Next up are two behind-the-scenes spots, one of Jack Rabbit Slim’s (4:44) and the second called Butch Hits Marsellus (6:02), where we can see Tarantino directing and dancing along with John and Uma. Production Design (6:21) features an interview with David Wasco and his wife/set decorator Sandy Reynolds-Wasco. They talk about the look of the film, and how Jack Rabbit Slim’s was designed to be a “Theme restaurant on acid.”
Because Pulp Fiction made such a cinematic impression, Siskel and Ebert dedicated a show to QT, and it’s presented here as Siskel and Ebert at the Movies: The Tarantino Generation, where the critics discuss how they weren’t fond of his first film, but here compare him to David Mamet and Orson Welles. Also in the “smoke being blown up QT’s ass” section would be the next two spots, Independent Spirit Awards (11:27) and Cannes Film Festival Acceptance Speech (5:19). The first features Michael Moore interviewing Tarantino, Roger Avery, Samuel Jackson, and producer Lawrence Bender in an uncut form, and the second shows Tarantino hoisting his middle finger at a pissed-off Frenchwoman who was displeased with his victory.
Those looking for a little more depth should consult the Charlie Rose interview (55:24), which has Tarantino and Rose covering several topics and his plans for the future (from 1994). It’s a solid interview, also included on the Criterion Laserdisc.
Next up would be a collection of Trailers (11:04) for the United States, the UK, France, Germany and Japan, and 14 TV spots (5:14). A large Still Gallery is also included, with sections on “Pulp Fiction Posters,” “Behind the Scenes,” “Special Photo Shoot,” “Production Stills,” “Academy Award Campaign and Trade Ads,” “Location Scouting and Set Construction,” “Production Design and Logos,” and “Props and Memorabilia.” Finally there’s a collection of eight reviews and 12 articles about the film. And frankly, I don’t think they could have included much more. — The DVD Journal
Disc Two is also packed with goodies. To start with, you get a very in-depth documentary recently produced for this DVD. Titled Pulp Fiction: The Facts, it’s just that. Through interviews and behind-the-scenes footage we learn about the history, the shooting and the legacy of a film many of us have loved since the first minute we set eyes on it. Next up are five extended/deleted scenes. These are the same deleted scenes featured in the special edition VHS (as well as additions from the Canadian DVD/Criterion laserdisc). The whole thing is introduced by Tarantino in the same style as his Rolling Thunder intros. Also on tap are handfuls and reams of other material that’s all fun to peruse.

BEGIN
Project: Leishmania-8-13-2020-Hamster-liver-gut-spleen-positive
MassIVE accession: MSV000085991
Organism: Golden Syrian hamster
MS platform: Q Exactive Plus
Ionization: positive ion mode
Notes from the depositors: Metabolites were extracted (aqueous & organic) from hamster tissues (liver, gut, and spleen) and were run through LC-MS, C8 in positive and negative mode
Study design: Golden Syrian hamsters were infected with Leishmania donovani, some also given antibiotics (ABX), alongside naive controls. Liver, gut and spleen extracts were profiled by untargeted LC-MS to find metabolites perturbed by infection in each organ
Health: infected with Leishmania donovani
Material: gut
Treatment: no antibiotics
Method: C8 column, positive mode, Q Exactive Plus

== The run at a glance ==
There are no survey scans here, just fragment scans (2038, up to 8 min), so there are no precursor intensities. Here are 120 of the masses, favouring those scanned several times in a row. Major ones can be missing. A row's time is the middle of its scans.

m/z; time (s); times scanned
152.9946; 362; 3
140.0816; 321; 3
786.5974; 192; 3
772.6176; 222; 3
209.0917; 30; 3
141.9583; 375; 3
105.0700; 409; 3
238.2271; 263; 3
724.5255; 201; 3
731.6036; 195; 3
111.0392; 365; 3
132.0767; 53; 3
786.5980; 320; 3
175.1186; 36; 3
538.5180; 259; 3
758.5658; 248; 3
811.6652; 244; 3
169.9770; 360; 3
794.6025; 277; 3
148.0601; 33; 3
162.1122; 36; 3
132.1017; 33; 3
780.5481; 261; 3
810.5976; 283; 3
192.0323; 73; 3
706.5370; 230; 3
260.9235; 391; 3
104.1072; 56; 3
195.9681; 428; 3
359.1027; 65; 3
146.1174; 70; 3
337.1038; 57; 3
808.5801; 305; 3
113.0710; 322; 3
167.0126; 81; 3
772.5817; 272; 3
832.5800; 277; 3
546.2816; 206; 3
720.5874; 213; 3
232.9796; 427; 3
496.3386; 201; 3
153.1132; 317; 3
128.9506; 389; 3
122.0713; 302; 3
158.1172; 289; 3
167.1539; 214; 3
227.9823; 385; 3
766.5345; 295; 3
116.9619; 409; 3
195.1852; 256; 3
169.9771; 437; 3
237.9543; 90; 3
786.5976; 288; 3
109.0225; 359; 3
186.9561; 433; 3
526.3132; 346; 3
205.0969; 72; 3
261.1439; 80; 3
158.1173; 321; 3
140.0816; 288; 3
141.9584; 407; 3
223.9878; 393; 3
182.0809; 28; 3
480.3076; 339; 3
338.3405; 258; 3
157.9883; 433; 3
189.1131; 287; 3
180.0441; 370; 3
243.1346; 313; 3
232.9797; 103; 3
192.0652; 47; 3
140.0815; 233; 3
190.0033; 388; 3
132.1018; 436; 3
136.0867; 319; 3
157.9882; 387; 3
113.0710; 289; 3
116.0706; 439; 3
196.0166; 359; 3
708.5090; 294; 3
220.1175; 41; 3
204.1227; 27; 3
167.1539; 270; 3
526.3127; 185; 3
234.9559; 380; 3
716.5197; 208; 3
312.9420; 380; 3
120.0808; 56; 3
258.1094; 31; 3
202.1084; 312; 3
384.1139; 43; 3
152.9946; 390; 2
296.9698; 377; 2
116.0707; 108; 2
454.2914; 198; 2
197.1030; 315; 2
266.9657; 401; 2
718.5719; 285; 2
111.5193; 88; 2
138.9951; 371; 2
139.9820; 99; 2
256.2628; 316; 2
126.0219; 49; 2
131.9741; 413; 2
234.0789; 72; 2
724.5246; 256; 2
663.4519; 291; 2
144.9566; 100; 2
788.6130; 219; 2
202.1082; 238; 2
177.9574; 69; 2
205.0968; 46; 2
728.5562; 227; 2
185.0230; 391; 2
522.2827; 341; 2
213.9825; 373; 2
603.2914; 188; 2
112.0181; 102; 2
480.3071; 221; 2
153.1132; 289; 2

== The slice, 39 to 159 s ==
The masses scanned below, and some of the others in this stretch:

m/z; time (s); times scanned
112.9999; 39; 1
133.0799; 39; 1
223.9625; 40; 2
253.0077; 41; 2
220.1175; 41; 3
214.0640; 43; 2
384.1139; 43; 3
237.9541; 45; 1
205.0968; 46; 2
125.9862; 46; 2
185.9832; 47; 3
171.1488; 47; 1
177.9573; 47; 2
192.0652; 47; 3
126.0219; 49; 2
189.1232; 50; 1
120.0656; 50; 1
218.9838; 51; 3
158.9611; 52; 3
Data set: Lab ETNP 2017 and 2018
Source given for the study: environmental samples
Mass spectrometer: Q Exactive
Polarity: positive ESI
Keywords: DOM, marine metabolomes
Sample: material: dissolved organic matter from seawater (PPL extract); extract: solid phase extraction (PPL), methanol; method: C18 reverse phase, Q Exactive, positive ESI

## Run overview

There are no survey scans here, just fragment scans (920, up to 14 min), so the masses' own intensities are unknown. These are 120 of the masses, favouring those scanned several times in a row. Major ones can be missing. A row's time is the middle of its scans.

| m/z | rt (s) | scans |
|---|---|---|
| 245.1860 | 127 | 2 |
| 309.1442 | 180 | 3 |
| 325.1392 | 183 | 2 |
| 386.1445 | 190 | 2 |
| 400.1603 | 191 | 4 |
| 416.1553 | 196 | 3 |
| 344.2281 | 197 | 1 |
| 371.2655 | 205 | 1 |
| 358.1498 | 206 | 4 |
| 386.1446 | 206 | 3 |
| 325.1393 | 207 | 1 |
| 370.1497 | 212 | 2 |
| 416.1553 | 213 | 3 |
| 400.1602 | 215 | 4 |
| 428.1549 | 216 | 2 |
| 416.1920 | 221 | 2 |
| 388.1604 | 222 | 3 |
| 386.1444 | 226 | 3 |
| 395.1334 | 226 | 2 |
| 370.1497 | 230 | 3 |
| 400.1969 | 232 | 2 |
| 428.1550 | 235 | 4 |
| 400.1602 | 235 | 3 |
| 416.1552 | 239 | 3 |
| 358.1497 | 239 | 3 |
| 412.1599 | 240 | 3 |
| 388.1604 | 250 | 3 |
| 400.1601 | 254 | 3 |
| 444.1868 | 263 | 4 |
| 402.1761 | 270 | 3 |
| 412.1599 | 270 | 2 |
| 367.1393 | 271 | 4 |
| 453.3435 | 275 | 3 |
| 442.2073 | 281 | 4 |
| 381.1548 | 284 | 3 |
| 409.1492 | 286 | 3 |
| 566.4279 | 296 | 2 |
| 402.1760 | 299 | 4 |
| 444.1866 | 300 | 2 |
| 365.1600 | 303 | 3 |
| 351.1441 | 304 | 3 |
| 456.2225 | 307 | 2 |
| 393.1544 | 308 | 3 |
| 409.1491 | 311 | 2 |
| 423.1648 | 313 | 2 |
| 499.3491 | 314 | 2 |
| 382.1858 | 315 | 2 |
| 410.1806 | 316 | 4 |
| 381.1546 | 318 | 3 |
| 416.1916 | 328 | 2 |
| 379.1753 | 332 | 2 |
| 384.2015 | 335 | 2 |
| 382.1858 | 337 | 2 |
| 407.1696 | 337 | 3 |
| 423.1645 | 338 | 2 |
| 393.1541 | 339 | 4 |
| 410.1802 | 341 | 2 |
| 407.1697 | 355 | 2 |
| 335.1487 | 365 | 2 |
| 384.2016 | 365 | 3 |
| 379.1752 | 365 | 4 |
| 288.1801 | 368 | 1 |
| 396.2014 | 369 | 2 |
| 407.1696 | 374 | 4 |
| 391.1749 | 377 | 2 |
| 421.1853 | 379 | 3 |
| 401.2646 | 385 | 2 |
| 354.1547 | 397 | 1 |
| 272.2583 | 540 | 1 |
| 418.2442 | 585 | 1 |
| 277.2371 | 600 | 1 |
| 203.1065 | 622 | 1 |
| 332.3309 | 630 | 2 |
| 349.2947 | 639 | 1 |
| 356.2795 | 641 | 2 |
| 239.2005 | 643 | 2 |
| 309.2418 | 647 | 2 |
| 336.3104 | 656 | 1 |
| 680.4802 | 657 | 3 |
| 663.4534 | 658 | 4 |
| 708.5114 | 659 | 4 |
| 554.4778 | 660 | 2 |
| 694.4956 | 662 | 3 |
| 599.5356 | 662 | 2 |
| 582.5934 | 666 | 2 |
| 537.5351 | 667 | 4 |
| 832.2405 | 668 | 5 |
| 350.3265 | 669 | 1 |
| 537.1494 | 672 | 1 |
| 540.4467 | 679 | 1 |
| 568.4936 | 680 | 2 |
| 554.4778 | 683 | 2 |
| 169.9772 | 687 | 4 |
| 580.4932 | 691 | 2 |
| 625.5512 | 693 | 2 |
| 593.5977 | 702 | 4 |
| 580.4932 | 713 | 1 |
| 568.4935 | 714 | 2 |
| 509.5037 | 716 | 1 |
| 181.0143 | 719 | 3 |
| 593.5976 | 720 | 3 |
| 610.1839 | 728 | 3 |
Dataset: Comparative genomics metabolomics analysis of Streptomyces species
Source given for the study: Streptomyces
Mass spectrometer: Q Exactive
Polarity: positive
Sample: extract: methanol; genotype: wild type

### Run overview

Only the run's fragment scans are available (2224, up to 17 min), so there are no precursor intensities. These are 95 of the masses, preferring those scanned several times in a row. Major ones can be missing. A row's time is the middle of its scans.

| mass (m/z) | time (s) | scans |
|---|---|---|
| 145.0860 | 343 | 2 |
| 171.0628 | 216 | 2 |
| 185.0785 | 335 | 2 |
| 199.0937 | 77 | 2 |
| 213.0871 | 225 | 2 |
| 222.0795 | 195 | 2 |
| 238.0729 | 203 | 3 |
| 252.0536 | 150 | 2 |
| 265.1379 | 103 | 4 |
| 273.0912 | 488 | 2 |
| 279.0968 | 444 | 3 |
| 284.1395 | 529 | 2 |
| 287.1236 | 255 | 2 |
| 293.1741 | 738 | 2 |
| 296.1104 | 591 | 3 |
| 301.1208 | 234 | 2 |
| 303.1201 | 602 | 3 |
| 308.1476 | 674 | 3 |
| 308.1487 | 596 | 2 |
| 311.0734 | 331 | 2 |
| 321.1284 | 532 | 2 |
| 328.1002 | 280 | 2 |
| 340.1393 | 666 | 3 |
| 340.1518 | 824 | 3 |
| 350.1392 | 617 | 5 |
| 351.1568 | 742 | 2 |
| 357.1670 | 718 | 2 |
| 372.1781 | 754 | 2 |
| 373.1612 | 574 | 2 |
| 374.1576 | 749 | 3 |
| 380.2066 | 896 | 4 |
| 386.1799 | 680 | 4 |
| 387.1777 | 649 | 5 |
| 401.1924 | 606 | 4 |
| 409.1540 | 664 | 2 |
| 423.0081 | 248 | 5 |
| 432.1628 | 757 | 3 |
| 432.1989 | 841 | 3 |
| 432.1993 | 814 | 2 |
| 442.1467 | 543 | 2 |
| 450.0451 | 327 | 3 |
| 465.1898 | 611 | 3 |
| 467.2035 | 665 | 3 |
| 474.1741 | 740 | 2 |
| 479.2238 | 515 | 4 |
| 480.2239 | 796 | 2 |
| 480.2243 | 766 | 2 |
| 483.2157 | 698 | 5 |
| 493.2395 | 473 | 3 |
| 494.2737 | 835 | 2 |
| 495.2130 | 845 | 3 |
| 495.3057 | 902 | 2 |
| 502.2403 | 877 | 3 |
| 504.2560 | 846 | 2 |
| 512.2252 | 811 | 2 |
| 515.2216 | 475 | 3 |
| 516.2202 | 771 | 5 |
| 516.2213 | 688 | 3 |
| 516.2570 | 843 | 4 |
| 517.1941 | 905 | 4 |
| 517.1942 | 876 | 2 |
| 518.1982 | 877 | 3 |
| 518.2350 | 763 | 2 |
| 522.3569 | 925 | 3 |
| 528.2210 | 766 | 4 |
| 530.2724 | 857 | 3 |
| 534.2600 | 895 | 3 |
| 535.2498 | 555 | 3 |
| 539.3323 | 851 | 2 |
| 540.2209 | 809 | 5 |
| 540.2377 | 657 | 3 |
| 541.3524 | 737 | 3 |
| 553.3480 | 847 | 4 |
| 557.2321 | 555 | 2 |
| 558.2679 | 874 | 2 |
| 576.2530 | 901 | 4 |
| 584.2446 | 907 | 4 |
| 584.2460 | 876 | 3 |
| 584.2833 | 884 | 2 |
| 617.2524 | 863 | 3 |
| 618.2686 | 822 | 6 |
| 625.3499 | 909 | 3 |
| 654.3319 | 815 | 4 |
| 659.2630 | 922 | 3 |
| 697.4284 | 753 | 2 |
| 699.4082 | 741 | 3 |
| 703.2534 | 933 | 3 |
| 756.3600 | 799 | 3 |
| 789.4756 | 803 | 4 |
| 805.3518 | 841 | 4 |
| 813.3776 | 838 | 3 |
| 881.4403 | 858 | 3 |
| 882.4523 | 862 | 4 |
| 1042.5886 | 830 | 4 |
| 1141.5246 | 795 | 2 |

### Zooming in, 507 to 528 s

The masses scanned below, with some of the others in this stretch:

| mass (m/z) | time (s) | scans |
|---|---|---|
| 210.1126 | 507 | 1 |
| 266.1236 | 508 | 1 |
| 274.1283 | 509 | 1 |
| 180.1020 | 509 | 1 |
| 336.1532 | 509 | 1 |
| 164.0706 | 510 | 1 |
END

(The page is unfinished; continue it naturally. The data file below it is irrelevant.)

There are two behind-the-scenes montages for scenes from the film. We see Bruce Willis and team shooting the car hitting Marsellus, and Willis makes a prediction (pre-Blair Witch) that someone will make a blockbuster motion picture with a video camera. And Tarantino shoots the dance sequence at Jack Rabbit Slims, calling out dance cues and doing a jig himself. In addition, a production design featurette focuses mainly on the Jack Rabbit Slim, the Siskel and Ebert At the Movies: The Tarantino Generation episode looks at the film as being a huge influence, some really rough interview footage with Michael Moore from the Independent Spirit Awards is included, the whole Cannes Film Festival: Palme d’Or acceptance speech is on hand, a nicely done Charlie Rose Show interview with Quentin Tarantino is captured, and you can see all the different ways the film was sold around the world by watching a handful of international theatrical trailers and TV spots.
We shouldn’t forget the seeming millions of photos, poster art and concept drawings in the eight (yes, still galleries. And, last but not least, for those wanting to read all about the film and gain some prospective eight years later, there are a nice selection of esteemed film reviews and articles about the movie, it’s cast and Tarantino.
That’s a lot of stuff. A lot of stuff. And it’s all good, and it all serves the film. I can’t think of any one thing this disc is missing and that’s a great thing. This is a DVD set I fully endorse all of you to go out and purchase. And if you have the original edition on DVD, you’ll find a rebate coupon in this new edition for $5 off the purchase price to upgrade. It’s a classic film, it’s well made and it’s as entertaining as anything released before or since. I’m a huge fan of Pulp Fiction, and this DVD makes me an even bigger fan. — DigitalBits.com
PULP FICTION: THE FACTS (DVD documentary):